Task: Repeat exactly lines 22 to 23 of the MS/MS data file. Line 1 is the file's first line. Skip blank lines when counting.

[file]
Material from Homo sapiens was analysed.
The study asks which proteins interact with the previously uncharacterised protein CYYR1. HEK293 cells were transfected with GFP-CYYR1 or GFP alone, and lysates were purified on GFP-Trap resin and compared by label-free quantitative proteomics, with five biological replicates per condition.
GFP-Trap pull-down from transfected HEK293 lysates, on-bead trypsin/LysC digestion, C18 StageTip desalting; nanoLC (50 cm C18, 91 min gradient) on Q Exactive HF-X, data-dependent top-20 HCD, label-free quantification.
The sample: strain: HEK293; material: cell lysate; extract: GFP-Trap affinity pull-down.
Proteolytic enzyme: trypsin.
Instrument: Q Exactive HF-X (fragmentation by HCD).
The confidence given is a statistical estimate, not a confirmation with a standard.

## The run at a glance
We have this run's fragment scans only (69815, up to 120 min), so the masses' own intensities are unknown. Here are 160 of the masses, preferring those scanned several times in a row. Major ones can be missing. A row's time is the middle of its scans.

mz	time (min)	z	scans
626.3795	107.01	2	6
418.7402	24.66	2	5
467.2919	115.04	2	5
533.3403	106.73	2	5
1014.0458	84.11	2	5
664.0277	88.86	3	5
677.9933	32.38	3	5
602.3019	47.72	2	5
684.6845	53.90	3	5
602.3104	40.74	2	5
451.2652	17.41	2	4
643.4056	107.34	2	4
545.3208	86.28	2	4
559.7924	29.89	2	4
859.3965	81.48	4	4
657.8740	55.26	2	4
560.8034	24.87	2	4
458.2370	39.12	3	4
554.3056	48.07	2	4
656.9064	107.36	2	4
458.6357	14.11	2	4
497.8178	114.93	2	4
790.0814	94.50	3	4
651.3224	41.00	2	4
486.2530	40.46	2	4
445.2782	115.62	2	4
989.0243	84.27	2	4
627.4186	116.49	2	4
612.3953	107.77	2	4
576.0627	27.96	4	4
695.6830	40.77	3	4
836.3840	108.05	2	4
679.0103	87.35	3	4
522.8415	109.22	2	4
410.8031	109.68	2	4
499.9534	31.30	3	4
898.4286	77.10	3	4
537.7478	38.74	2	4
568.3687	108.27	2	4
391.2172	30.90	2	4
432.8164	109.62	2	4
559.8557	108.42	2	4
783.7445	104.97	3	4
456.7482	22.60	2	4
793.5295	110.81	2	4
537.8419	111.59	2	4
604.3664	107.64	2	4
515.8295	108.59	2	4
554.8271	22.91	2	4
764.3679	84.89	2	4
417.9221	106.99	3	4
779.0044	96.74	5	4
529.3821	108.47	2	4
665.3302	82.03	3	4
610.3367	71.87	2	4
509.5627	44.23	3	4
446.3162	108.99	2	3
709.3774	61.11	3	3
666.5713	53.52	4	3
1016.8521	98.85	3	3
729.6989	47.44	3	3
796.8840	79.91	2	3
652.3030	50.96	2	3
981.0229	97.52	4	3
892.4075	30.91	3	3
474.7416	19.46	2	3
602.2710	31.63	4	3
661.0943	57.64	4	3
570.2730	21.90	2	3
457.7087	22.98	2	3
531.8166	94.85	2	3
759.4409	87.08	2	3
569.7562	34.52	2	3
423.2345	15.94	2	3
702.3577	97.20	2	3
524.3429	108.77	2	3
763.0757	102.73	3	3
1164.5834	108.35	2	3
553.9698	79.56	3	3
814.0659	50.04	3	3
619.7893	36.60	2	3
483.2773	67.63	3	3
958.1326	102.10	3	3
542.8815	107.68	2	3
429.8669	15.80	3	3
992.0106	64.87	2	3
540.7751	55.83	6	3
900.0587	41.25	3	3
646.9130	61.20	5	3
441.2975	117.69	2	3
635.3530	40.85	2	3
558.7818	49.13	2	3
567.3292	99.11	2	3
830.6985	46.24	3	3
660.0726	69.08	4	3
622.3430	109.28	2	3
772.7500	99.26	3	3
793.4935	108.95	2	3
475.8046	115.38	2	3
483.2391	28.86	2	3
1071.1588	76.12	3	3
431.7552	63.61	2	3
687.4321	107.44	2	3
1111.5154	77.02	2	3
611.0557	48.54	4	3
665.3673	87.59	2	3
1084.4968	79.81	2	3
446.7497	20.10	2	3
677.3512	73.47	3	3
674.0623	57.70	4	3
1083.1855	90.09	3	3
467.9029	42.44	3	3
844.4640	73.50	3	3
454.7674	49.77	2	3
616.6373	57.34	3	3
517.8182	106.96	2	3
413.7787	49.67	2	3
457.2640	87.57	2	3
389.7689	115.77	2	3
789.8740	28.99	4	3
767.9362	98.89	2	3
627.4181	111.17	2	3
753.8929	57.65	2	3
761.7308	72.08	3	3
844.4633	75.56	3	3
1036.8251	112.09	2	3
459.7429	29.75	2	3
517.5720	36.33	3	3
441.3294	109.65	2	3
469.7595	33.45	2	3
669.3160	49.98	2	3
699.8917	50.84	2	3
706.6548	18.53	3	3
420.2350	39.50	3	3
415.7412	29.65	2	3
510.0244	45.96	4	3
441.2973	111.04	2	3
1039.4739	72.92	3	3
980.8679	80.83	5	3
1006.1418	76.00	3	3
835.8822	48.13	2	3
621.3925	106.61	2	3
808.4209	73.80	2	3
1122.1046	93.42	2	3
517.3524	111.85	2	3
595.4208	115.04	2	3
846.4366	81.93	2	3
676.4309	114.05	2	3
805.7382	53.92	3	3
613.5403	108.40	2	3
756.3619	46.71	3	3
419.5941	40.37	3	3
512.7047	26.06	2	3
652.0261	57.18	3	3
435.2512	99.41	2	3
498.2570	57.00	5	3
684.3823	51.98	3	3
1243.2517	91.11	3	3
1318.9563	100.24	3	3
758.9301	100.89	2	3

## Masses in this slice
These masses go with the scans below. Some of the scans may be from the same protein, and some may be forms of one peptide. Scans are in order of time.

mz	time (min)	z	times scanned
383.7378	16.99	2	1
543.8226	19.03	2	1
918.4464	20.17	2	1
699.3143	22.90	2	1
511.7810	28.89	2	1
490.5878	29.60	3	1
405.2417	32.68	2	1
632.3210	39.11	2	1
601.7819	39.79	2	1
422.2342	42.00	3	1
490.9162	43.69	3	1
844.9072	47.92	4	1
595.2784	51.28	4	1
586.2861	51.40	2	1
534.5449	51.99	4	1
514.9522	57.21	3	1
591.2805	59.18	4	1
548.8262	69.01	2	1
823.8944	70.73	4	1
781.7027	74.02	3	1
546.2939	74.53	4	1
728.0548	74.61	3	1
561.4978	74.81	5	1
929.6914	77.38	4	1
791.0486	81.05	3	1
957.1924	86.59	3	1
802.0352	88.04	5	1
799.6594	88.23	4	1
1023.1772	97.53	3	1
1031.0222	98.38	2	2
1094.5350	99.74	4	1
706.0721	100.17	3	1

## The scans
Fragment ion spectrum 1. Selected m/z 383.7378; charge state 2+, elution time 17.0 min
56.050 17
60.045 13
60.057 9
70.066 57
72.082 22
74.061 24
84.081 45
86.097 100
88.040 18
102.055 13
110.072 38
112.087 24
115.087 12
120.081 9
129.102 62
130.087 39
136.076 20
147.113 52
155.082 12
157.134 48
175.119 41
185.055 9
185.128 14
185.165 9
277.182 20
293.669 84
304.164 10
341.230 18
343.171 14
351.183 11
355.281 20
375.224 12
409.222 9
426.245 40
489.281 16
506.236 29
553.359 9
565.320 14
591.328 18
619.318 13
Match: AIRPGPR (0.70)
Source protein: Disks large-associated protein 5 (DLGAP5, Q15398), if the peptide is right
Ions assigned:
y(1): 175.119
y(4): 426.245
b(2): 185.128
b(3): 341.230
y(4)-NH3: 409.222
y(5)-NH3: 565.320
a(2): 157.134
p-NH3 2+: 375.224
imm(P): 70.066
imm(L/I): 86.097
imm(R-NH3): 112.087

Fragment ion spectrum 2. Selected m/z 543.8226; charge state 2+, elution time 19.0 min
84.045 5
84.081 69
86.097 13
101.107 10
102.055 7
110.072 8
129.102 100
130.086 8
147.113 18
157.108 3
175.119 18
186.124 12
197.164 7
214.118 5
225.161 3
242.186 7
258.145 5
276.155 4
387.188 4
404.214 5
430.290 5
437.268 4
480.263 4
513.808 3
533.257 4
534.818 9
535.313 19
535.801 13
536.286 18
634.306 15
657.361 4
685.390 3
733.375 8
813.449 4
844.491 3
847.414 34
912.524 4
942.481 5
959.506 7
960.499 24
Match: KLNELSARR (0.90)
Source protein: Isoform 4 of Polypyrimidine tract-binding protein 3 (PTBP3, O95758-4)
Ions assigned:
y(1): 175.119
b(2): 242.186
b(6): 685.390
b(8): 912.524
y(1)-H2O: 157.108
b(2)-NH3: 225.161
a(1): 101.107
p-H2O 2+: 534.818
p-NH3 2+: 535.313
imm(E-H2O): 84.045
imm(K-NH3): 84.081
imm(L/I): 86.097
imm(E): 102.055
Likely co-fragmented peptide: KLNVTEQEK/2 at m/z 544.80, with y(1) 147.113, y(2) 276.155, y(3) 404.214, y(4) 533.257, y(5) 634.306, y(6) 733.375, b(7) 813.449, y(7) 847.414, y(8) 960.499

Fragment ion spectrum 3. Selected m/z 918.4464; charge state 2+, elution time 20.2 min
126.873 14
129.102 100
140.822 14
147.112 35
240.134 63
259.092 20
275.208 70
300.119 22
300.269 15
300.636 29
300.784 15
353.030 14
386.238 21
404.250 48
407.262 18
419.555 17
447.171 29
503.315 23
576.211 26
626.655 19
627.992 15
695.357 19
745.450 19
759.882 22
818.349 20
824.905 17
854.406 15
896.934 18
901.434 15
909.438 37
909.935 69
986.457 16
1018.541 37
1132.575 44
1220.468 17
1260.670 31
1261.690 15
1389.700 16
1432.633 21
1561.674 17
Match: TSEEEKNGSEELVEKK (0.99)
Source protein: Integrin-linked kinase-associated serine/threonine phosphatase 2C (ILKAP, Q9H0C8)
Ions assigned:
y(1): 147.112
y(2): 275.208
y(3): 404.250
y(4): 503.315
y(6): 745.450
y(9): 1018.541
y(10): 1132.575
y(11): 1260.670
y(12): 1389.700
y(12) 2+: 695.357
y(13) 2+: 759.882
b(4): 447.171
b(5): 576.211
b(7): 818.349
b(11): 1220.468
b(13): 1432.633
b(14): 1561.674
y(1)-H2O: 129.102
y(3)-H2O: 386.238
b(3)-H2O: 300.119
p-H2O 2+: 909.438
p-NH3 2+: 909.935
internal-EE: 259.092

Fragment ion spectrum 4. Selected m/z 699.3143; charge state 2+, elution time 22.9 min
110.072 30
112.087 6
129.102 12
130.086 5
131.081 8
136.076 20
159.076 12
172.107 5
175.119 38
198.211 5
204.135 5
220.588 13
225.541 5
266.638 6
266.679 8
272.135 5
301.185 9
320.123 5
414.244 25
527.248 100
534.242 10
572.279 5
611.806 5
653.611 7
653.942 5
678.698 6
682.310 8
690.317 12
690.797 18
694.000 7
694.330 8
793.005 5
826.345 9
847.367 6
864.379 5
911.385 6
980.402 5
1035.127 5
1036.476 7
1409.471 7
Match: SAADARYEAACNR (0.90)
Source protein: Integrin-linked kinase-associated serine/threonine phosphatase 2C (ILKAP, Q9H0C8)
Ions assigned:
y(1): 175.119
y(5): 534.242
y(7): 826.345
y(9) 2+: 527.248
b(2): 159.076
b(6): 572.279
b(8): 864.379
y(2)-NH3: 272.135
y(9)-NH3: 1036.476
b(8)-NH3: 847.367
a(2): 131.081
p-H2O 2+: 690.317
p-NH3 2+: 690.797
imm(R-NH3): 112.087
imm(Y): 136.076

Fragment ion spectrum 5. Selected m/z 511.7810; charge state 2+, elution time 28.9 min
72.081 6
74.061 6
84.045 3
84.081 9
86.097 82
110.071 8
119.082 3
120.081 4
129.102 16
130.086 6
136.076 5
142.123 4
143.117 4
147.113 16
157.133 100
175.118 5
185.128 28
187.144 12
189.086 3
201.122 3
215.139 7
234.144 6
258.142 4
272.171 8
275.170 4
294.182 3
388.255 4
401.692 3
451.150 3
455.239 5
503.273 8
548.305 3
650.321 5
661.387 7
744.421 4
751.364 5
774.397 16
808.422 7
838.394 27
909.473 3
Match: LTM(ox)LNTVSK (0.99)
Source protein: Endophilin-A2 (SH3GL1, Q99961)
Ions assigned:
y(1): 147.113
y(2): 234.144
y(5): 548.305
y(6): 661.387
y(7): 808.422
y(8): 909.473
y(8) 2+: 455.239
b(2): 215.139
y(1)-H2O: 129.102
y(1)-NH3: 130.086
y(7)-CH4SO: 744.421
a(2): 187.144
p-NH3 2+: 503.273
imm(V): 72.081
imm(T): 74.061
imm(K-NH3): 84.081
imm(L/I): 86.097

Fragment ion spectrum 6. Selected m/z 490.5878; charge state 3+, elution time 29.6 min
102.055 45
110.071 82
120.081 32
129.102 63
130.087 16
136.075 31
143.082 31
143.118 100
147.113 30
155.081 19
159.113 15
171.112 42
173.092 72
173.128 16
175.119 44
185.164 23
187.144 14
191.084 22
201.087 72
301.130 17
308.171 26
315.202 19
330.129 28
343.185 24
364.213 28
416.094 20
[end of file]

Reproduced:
643.4056	107.34	2	4
545.3208	86.28	2	4